Letting Go

Don’t be afraid to “murder your darlings” is frequent advice to writers. Letting go of scenes (or characters) can be tricky. When writing my first novel The Welsh Linnet I set an early scene at Petworth House in Sussex, where the heroine met a charming young man who I later killed off in battle. As readers of this blog know, I do try to visit the locations in my books, but Petworth made it no further than my ‘to-do’ list. In the course of writing the Petworth scene, I researched what it is like now, what it was like then, (before it was rebuilt in 1688), the tennis court, and whether the Earl of Northumberland was likely to have been in residence at the requisite time (early 1641).

Eventually I decided reluctantly that the scene wasn’t needed. Dashing Rafe became a friend of the heroine’s eldest brother Will, and Bess met him when Will brought a party of friends home for Christmas. Much simpler, and it cut out unnecessary complications in the lengthy lead up to the start of the English Civil War.

And then there was the prologue – 2 prologues to be precise. Both ended up on the cutting-room  floor. I was a bit sad about scrapping the first one, which featured 12 -year- old Bess running away from home like Maggie Tulliver in George Eliot’s Mill on the Floss. I had spent days on it, with several rewrites and much checking of facts. The sheepdog, for example, which featured at the opening of the scene had to be replaced by an authentic 17th century hunting spaniel (see photo).  But although it illustrated Bess’s adventurous spirit, it also suggested the book was going to be a light-hearted romp. Readers attracted by the prologue were unlikely to enjoy “The stench of smoke has faded, replaced with that of sweat, fear, blood. The cold and damp of the muddy ground is soaking into his breeches and chilling him to the bone” once the fighting starts…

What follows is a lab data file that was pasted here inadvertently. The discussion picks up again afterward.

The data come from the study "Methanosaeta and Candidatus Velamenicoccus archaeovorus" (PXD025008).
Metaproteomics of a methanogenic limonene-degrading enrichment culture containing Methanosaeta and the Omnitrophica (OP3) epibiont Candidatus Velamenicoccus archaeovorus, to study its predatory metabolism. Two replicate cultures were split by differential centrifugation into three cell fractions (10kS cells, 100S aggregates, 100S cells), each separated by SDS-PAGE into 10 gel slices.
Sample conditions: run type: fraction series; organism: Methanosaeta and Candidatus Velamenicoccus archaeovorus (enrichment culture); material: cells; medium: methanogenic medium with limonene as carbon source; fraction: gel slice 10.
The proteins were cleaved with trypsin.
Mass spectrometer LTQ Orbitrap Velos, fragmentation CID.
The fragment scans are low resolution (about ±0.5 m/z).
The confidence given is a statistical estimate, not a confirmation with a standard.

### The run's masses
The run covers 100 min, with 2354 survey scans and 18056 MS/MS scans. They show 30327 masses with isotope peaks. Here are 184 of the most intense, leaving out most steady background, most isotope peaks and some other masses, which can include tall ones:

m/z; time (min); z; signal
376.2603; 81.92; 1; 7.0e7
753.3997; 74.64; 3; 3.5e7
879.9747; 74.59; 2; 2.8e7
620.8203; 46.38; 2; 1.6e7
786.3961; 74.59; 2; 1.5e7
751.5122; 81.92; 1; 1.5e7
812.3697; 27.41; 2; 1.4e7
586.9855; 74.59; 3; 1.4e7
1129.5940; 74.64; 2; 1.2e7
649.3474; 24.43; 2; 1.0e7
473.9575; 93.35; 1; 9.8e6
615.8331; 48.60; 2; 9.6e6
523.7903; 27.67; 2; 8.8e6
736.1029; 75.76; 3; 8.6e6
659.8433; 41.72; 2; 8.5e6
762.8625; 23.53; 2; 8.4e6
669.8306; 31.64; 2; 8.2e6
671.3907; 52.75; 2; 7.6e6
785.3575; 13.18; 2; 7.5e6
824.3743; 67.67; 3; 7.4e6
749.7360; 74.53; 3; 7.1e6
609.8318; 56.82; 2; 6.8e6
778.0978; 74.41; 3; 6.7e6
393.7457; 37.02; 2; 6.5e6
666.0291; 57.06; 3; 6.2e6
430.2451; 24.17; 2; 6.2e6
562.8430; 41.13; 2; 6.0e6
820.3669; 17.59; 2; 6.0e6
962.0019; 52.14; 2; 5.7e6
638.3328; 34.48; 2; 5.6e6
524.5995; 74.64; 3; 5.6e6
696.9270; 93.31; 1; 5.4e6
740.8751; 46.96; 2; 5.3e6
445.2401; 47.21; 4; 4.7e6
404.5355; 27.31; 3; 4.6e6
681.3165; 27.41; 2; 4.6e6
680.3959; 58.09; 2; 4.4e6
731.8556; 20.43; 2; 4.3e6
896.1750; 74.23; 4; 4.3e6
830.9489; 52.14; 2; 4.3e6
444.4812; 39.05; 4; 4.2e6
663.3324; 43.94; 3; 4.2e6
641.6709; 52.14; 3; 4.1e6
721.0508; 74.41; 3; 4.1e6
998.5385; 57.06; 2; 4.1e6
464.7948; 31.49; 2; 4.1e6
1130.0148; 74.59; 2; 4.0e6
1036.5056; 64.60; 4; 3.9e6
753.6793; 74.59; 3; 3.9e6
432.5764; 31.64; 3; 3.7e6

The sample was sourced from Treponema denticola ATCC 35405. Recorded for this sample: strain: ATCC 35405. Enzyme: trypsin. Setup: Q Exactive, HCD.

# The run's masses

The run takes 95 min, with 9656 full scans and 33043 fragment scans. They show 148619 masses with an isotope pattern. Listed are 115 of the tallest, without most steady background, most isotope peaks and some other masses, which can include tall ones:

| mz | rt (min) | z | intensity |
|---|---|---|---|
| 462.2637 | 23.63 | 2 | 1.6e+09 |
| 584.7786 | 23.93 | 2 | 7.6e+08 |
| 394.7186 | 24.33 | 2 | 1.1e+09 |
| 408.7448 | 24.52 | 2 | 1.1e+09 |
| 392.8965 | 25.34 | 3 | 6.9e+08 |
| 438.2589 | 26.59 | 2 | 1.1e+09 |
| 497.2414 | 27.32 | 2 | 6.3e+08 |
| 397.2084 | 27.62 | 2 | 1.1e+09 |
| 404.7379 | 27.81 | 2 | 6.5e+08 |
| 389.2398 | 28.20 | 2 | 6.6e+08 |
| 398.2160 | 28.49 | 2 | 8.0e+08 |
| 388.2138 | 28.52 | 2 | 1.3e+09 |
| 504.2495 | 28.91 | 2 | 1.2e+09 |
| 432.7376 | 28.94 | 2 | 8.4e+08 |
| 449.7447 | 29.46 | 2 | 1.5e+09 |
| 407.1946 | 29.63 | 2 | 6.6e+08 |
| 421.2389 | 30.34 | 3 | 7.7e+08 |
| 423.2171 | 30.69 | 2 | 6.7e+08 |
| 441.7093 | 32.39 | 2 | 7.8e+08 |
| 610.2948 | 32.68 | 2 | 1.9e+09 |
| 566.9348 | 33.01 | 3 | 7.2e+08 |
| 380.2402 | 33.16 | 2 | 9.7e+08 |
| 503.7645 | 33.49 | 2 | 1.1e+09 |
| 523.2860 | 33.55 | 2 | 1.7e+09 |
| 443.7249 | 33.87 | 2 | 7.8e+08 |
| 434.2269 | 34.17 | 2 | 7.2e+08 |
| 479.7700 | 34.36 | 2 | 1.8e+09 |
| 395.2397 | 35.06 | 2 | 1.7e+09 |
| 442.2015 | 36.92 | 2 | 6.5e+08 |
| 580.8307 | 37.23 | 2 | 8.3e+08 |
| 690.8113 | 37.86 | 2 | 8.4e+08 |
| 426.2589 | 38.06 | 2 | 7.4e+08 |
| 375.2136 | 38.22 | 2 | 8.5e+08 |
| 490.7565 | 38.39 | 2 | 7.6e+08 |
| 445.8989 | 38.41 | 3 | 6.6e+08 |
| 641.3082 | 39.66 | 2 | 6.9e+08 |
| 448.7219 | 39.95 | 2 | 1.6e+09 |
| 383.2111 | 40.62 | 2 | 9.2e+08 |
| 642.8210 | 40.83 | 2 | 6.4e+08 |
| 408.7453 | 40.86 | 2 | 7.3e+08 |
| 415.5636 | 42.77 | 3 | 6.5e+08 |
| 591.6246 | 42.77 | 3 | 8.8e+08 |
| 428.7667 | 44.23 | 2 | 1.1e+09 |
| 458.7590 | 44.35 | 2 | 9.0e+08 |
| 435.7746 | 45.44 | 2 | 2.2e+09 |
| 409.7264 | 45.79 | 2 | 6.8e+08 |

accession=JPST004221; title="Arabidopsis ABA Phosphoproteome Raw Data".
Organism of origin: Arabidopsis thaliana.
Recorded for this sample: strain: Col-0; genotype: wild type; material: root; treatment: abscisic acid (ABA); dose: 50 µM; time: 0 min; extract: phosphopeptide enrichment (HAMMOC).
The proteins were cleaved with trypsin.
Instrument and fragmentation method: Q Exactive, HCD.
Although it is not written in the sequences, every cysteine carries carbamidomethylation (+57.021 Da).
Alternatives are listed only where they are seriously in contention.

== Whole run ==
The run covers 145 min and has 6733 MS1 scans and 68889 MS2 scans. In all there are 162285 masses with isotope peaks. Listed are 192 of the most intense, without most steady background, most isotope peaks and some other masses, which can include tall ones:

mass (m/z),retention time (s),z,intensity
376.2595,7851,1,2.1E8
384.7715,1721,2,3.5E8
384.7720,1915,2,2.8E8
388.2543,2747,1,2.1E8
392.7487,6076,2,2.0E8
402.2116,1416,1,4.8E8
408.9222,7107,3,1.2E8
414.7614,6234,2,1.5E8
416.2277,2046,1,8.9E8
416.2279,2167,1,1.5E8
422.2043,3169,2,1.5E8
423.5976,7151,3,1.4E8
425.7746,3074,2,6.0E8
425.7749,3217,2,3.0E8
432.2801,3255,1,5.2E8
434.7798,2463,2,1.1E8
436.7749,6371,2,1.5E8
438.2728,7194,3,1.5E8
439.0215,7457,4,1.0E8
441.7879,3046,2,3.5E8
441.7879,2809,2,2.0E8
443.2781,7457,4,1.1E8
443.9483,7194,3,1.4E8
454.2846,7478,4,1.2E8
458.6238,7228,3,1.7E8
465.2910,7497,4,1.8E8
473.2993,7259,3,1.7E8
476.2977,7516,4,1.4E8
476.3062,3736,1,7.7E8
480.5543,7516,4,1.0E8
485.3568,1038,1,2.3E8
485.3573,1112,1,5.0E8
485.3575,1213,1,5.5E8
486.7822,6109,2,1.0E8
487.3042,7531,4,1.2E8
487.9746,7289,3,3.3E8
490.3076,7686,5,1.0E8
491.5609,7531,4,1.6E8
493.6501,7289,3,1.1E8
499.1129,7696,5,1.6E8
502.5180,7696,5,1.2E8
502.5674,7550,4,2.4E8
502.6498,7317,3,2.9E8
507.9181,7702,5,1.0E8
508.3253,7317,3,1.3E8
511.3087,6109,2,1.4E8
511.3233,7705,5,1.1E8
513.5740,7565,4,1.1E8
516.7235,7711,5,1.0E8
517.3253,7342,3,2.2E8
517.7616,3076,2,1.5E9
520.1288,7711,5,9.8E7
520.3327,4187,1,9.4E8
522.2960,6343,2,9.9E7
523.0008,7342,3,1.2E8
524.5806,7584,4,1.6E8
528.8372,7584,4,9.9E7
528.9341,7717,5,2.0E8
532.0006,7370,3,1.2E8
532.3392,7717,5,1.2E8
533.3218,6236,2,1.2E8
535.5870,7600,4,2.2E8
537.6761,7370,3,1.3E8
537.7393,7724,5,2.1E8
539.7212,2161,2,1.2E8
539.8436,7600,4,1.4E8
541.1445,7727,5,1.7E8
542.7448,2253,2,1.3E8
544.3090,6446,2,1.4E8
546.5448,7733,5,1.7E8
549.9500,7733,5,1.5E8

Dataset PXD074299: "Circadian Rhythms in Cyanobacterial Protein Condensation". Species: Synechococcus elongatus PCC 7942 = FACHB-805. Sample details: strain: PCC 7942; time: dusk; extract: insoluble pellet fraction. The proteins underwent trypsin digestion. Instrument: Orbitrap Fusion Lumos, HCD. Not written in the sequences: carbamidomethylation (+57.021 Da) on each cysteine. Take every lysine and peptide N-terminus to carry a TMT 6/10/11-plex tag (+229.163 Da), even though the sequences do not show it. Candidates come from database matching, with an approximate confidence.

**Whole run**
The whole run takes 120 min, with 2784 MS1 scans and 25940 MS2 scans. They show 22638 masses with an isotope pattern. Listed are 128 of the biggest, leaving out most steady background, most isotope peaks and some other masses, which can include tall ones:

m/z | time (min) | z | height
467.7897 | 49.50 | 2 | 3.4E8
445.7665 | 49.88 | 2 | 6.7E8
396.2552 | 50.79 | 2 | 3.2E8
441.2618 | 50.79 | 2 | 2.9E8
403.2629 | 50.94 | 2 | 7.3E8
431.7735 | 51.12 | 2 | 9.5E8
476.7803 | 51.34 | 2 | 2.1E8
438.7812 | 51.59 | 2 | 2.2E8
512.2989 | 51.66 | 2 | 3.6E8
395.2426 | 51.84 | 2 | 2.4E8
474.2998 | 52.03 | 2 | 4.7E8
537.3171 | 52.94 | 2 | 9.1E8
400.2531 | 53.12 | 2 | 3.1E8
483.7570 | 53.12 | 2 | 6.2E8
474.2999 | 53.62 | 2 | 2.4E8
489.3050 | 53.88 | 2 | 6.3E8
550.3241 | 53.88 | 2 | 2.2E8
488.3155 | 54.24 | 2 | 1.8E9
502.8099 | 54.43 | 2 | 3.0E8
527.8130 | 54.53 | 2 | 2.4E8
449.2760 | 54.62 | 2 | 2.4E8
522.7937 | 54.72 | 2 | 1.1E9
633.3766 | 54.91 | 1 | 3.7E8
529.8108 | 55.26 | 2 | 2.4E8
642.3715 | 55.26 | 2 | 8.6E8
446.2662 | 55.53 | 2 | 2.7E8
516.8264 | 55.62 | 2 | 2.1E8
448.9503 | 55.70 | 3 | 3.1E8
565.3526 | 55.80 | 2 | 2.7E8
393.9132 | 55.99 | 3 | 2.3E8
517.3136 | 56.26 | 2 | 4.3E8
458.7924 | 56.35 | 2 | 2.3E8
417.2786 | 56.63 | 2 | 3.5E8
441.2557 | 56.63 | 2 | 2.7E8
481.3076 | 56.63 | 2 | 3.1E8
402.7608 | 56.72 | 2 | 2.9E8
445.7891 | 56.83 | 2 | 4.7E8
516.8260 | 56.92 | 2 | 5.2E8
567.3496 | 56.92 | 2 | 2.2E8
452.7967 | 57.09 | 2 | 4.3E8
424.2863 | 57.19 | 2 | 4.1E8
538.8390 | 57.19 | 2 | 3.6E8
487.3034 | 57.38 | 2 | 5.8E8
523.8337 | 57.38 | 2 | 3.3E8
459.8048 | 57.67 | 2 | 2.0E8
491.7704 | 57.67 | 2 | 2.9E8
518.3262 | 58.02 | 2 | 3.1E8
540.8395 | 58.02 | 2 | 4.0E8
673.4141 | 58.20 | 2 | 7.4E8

Undeterred by my own decision, I then wrote a prologue to Tawny Sash, but dropped that too. Prologues are a bit ‘love them or hate them’. To be honest, I think their main use is at the start of murder mysteries when the prologue features the murderer or victim and the reader spends most of the book waiting for a clue to how the events of the prologue relate to the plot. But in my civil war saga? Not so far.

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